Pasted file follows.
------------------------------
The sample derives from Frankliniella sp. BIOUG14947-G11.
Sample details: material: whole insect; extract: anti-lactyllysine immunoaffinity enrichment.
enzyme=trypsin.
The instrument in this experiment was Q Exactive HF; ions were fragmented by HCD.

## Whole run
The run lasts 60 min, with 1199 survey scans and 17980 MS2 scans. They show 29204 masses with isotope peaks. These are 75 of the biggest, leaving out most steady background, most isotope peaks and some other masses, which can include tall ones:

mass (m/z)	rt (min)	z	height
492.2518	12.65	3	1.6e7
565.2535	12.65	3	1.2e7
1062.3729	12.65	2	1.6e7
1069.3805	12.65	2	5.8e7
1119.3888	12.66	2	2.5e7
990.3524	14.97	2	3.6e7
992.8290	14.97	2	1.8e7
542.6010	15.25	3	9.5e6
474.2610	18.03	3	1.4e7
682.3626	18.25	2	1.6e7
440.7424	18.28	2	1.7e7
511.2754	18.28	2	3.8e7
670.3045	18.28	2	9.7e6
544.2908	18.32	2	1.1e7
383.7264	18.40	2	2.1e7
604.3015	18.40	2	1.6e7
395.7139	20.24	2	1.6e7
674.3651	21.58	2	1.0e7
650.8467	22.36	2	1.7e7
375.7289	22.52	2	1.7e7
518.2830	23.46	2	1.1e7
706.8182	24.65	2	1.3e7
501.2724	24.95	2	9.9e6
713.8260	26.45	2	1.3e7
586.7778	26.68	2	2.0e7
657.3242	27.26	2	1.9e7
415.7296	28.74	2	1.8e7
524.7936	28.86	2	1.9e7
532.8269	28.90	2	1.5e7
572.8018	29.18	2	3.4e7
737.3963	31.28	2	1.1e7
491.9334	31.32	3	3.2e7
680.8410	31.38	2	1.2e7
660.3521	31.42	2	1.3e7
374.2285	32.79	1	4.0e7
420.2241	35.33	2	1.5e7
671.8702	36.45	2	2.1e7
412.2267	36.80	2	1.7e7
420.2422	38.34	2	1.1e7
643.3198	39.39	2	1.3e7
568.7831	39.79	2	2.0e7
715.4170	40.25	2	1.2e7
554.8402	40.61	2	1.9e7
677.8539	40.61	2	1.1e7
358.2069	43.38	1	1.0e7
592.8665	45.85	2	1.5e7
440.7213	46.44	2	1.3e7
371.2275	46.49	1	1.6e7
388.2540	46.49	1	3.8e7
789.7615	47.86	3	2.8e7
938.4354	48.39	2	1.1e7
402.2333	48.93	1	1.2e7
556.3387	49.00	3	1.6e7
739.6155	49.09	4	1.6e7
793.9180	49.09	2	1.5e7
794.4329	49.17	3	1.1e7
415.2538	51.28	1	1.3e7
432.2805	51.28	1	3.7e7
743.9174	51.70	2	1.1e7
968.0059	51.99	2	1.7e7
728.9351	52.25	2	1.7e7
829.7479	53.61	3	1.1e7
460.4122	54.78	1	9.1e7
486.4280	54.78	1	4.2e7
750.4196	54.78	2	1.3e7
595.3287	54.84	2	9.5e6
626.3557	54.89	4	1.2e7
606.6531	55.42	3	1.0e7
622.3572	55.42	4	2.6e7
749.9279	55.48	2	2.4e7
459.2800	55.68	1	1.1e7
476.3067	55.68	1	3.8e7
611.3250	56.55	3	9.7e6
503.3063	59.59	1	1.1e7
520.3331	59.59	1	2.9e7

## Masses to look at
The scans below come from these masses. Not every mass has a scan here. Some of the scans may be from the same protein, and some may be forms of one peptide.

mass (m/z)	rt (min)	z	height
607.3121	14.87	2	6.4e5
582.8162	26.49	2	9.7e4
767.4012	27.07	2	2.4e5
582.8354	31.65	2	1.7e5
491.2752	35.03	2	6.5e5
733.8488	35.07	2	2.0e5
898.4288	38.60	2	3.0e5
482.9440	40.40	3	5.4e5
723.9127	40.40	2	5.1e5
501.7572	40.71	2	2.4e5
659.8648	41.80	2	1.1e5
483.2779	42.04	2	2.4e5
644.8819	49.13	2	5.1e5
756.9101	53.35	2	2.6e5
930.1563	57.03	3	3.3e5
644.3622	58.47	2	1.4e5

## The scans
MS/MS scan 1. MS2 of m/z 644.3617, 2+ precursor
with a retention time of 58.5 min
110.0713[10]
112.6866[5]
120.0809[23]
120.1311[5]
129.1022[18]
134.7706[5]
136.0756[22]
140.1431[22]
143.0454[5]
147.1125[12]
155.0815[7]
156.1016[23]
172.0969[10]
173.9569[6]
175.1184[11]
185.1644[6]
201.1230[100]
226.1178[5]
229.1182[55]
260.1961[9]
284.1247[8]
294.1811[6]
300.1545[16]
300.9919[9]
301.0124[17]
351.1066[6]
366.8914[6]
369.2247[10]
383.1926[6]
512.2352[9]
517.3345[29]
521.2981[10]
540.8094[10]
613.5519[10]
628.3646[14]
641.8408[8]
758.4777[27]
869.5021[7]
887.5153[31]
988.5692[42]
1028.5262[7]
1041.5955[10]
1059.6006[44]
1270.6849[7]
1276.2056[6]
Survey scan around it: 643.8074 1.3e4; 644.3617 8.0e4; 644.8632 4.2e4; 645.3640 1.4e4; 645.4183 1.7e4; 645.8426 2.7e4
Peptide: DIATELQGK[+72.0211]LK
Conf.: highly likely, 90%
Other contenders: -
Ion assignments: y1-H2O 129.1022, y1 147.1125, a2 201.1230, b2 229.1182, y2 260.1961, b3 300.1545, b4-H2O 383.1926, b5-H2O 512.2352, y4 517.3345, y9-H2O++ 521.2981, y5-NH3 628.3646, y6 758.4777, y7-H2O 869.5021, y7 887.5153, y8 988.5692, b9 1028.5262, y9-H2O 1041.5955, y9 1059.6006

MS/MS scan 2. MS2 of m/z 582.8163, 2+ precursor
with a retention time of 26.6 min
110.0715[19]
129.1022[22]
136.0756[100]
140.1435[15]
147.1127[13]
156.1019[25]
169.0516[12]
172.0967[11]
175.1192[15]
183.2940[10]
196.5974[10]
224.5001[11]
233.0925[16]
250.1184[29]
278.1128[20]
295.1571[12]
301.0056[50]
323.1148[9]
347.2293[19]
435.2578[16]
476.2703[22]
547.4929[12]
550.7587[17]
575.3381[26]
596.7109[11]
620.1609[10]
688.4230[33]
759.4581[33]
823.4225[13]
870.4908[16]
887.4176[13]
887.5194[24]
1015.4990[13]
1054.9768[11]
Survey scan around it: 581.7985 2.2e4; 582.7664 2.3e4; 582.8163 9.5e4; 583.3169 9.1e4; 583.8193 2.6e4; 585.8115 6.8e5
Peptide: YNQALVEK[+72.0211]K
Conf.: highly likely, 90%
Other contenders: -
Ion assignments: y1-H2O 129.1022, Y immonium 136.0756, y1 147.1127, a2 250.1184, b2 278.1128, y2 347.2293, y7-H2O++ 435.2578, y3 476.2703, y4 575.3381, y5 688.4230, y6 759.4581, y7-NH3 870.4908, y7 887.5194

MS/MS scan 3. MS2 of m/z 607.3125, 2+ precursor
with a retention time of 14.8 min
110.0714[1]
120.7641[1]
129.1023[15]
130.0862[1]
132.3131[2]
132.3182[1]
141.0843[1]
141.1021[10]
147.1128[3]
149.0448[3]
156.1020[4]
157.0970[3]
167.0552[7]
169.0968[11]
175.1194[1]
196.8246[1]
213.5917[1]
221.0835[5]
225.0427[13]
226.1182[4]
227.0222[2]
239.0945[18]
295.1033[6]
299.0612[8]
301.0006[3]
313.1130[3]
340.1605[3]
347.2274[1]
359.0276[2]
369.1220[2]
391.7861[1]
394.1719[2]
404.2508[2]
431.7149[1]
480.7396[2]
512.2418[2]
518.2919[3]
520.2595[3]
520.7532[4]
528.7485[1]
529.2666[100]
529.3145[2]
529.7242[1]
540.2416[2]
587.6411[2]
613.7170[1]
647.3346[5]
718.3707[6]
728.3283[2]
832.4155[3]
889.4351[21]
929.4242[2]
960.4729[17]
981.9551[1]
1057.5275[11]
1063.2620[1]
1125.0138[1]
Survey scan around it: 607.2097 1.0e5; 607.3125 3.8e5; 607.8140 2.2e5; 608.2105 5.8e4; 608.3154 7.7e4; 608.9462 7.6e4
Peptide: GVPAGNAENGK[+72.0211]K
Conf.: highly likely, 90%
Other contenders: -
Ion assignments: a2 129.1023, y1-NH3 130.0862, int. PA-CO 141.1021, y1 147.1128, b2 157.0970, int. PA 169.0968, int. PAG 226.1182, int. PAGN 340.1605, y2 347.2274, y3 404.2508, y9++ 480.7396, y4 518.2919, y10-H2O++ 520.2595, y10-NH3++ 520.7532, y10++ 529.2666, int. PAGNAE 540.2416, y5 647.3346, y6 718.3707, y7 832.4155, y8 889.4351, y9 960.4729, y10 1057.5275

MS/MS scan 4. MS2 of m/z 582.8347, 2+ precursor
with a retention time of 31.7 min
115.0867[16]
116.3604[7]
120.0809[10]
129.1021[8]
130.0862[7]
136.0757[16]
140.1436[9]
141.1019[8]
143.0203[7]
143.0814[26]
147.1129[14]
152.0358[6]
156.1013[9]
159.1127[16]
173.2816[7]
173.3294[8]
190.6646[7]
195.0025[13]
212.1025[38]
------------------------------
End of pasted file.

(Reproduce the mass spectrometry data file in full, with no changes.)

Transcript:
The sample derives from Frankliniella sp. BIOUG14947-G11.
Sample details: material: whole insect; extract: anti-lactyllysine immunoaffinity enrichment.
enzyme=trypsin.
The instrument in this experiment was Q Exactive HF; ions were fragmented by HCD.

## Whole run
The run lasts 60 min, with 1199 survey scans and 17980 MS2 scans. They show 29204 masses with isotope peaks. These are 75 of the biggest, leaving out most steady background, most isotope peaks and some other masses, which can include tall ones:

mass (m/z)	rt (min)	z	height
492.2518	12.65	3	1.6e7
565.2535	12.65	3	1.2e7
1062.3729	12.65	2	1.6e7
1069.3805	12.65	2	5.8e7
1119.3888	12.66	2	2.5e7
990.3524	14.97	2	3.6e7
992.8290	14.97	2	1.8e7
542.6010	15.25	3	9.5e6
474.2610	18.03	3	1.4e7
682.3626	18.25	2	1.6e7
440.7424	18.28	2	1.7e7
511.2754	18.28	2	3.8e7
670.3045	18.28	2	9.7e6
544.2908	18.32	2	1.1e7
383.7264	18.40	2	2.1e7
604.3015	18.40	2	1.6e7
395.7139	20.24	2	1.6e7
674.3651	21.58	2	1.0e7
650.8467	22.36	2	1.7e7
375.7289	22.52	2	1.7e7
518.2830	23.46	2	1.1e7
706.8182	24.65	2	1.3e7
501.2724	24.95	2	9.9e6
713.8260	26.45	2	1.3e7
586.7778	26.68	2	2.0e7
657.3242	27.26	2	1.9e7
415.7296	28.74	2	1.8e7
524.7936	28.86	2	1.9e7
532.8269	28.90	2	1.5e7
572.8018	29.18	2	3.4e7
737.3963	31.28	2	1.1e7
491.9334	31.32	3	3.2e7
680.8410	31.38	2	1.2e7
660.3521	31.42	2	1.3e7
374.2285	32.79	1	4.0e7
420.2241	35.33	2	1.5e7
671.8702	36.45	2	2.1e7
412.2267	36.80	2	1.7e7
420.2422	38.34	2	1.1e7
643.3198	39.39	2	1.3e7
568.7831	39.79	2	2.0e7
715.4170	40.25	2	1.2e7
554.8402	40.61	2	1.9e7
677.8539	40.61	2	1.1e7
358.2069	43.38	1	1.0e7
592.8665	45.85	2	1.5e7
440.7213	46.44	2	1.3e7
371.2275	46.49	1	1.6e7
388.2540	46.49	1	3.8e7
789.7615	47.86	3	2.8e7
938.4354	48.39	2	1.1e7
402.2333	48.93	1	1.2e7
556.3387	49.00	3	1.6e7
739.6155	49.09	4	1.6e7
793.9180	49.09	2	1.5e7
794.4329	49.17	3	1.1e7
415.2538	51.28	1	1.3e7
432.2805	51.28	1	3.7e7
743.9174	51.70	2	1.1e7
968.0059	51.99	2	1.7e7
728.9351	52.25	2	1.7e7
829.7479	53.61	3	1.1e7
460.4122	54.78	1	9.1e7
486.4280	54.78	1	4.2e7
750.4196	54.78	2	1.3e7
595.3287	54.84	2	9.5e6
626.3557	54.89	4	1.2e7
606.6531	55.42	3	1.0e7
622.3572	55.42	4	2.6e7
749.9279	55.48	2	2.4e7
459.2800	55.68	1	1.1e7
476.3067	55.68	1	3.8e7
611.3250	56.55	3	9.7e6
503.3063	59.59	1	1.1e7
520.3331	59.59	1	2.9e7

## Masses to look at
The scans below come from these masses. Not every mass has a scan here. Some of the scans may be from the same protein, and some may be forms of one peptide.

mass (m/z)	rt (min)	z	height
607.3121	14.87	2	6.4e5
582.8162	26.49	2	9.7e4
767.4012	27.07	2	2.4e5
582.8354	31.65	2	1.7e5
491.2752	35.03	2	6.5e5
733.8488	35.07	2	2.0e5
898.4288	38.60	2	3.0e5
482.9440	40.40	3	5.4e5
723.9127	40.40	2	5.1e5
501.7572	40.71	2	2.4e5
659.8648	41.80	2	1.1e5
483.2779	42.04	2	2.4e5
644.8819	49.13	2	5.1e5
756.9101	53.35	2	2.6e5
930.1563	57.03	3	3.3e5
644.3622	58.47	2	1.4e5

## The scans
MS/MS scan 1. MS2 of m/z 644.3617, 2+ precursor
with a retention time of 58.5 min
110.0713[10]
112.6866[5]
120.0809[23]
120.1311[5]
129.1022[18]
134.7706[5]
136.0756[22]
140.1431[22]
143.0454[5]
147.1125[12]
155.0815[7]
156.1016[23]
172.0969[10]
173.9569[6]
175.1184[11]
185.1644[6]
201.1230[100]
226.1178[5]
229.1182[55]
260.1961[9]
284.1247[8]
294.1811[6]
300.1545[16]
300.9919[9]
301.0124[17]
351.1066[6]
366.8914[6]
369.2247[10]
383.1926[6]
512.2352[9]
517.3345[29]
521.2981[10]
540.8094[10]
613.5519[10]
628.3646[14]
641.8408[8]
758.4777[27]
869.5021[7]
887.5153[31]
988.5692[42]
1028.5262[7]
1041.5955[10]
1059.6006[44]
1270.6849[7]
1276.2056[6]
Survey scan around it: 643.8074 1.3e4; 644.3617 8.0e4; 644.8632 4.2e4; 645.3640 1.4e4; 645.4183 1.7e4; 645.8426 2.7e4
Peptide: DIATELQGK[+72.0211]LK
Conf.: highly likely, 90%
Other contenders: -
Ion assignments: y1-H2O 129.1022, y1 147.1125, a2 201.1230, b2 229.1182, y2 260.1961, b3 300.1545, b4-H2O 383.1926, b5-H2O 512.2352, y4 517.3345, y9-H2O++ 521.2981, y5-NH3 628.3646, y6 758.4777, y7-H2O 869.5021, y7 887.5153, y8 988.5692, b9 1028.5262, y9-H2O 1041.5955, y9 1059.6006

MS/MS scan 2. MS2 of m/z 582.8163, 2+ precursor
with a retention time of 26.6 min
110.0715[19]
129.1022[22]
136.0756[100]
140.1435[15]
147.1127[13]
156.1019[25]
169.0516[12]
172.0967[11]
175.1192[15]
183.2940[10]
196.5974[10]
224.5001[11]
233.0925[16]
250.1184[29]
278.1128[20]
295.1571[12]
301.0056[50]
323.1148[9]
347.2293[19]
435.2578[16]
476.2703[22]
547.4929[12]
550.7587[17]
575.3381[26]
596.7109[11]
620.1609[10]
688.4230[33]
759.4581[33]
823.4225[13]
870.4908[16]
887.4176[13]
887.5194[24]
1015.4990[13]
1054.9768[11]
Survey scan around it: 581.7985 2.2e4; 582.7664 2.3e4; 582.8163 9.5e4; 583.3169 9.1e4; 583.8193 2.6e4; 585.8115 6.8e5
Peptide: YNQALVEK[+72.0211]K
Conf.: highly likely, 90%
Other contenders: -
Ion assignments: y1-H2O 129.1022, Y immonium 136.0756, y1 147.1127, a2 250.1184, b2 278.1128, y2 347.2293, y7-H2O++ 435.2578, y3 476.2703, y4 575.3381, y5 688.4230, y6 759.4581, y7-NH3 870.4908, y7 887.5194

MS/MS scan 3. MS2 of m/z 607.3125, 2+ precursor
with a retention time of 14.8 min
110.0714[1]
120.7641[1]
129.1023[15]
130.0862[1]
132.3131[2]
132.3182[1]
141.0843[1]
141.1021[10]
147.1128[3]
149.0448[3]
156.1020[4]
157.0970[3]
167.0552[7]
169.0968[11]
175.1194[1]
196.8246[1]
213.5917[1]
221.0835[5]
225.0427[13]
226.1182[4]
227.0222[2]
239.0945[18]
295.1033[6]
299.0612[8]
301.0006[3]
313.1130[3]
340.1605[3]
347.2274[1]
359.0276[2]
369.1220[2]
391.7861[1]
394.1719[2]
404.2508[2]
431.7149[1]
480.7396[2]
512.2418[2]
518.2919[3]
520.2595[3]
520.7532[4]
528.7485[1]
529.2666[100]
529.3145[2]
529.7242[1]
540.2416[2]
587.6411[2]
613.7170[1]
647.3346[5]
718.3707[6]
728.3283[2]
832.4155[3]
889.4351[21]
929.4242[2]
960.4729[17]
981.9551[1]
1057.5275[11]
1063.2620[1]
1125.0138[1]
Survey scan around it: 607.2097 1.0e5; 607.3125 3.8e5; 607.8140 2.2e5; 608.2105 5.8e4; 608.3154 7.7e4; 608.9462 7.6e4
Peptide: GVPAGNAENGK[+72.0211]K
Conf.: highly likely, 90%
Other contenders: -
Ion assignments: a2 129.1023, y1-NH3 130.0862, int. PA-CO 141.1021, y1 147.1128, b2 157.0970, int. PA 169.0968, int. PAG 226.1182, int. PAGN 340.1605, y2 347.2274, y3 404.2508, y9++ 480.7396, y4 518.2919, y10-H2O++ 520.2595, y10-NH3++ 520.7532, y10++ 529.2666, int. PAGNAE 540.2416, y5 647.3346, y6 718.3707, y7 832.4155, y8 889.4351, y9 960.4729, y10 1057.5275

MS/MS scan 4. MS2 of m/z 582.8347, 2+ precursor
with a retention time of 31.7 min
115.0867[16]
116.3604[7]
120.0809[10]
129.1021[8]
130.0862[7]
136.0757[16]
140.1436[9]
141.1019[8]
143.0203[7]
143.0814[26]
147.1129[14]
152.0358[6]
156.1013[9]
159.1127[16]
173.2816[7]
173.3294[8]
190.6646[7]
195.0025[13]
212.1025[38]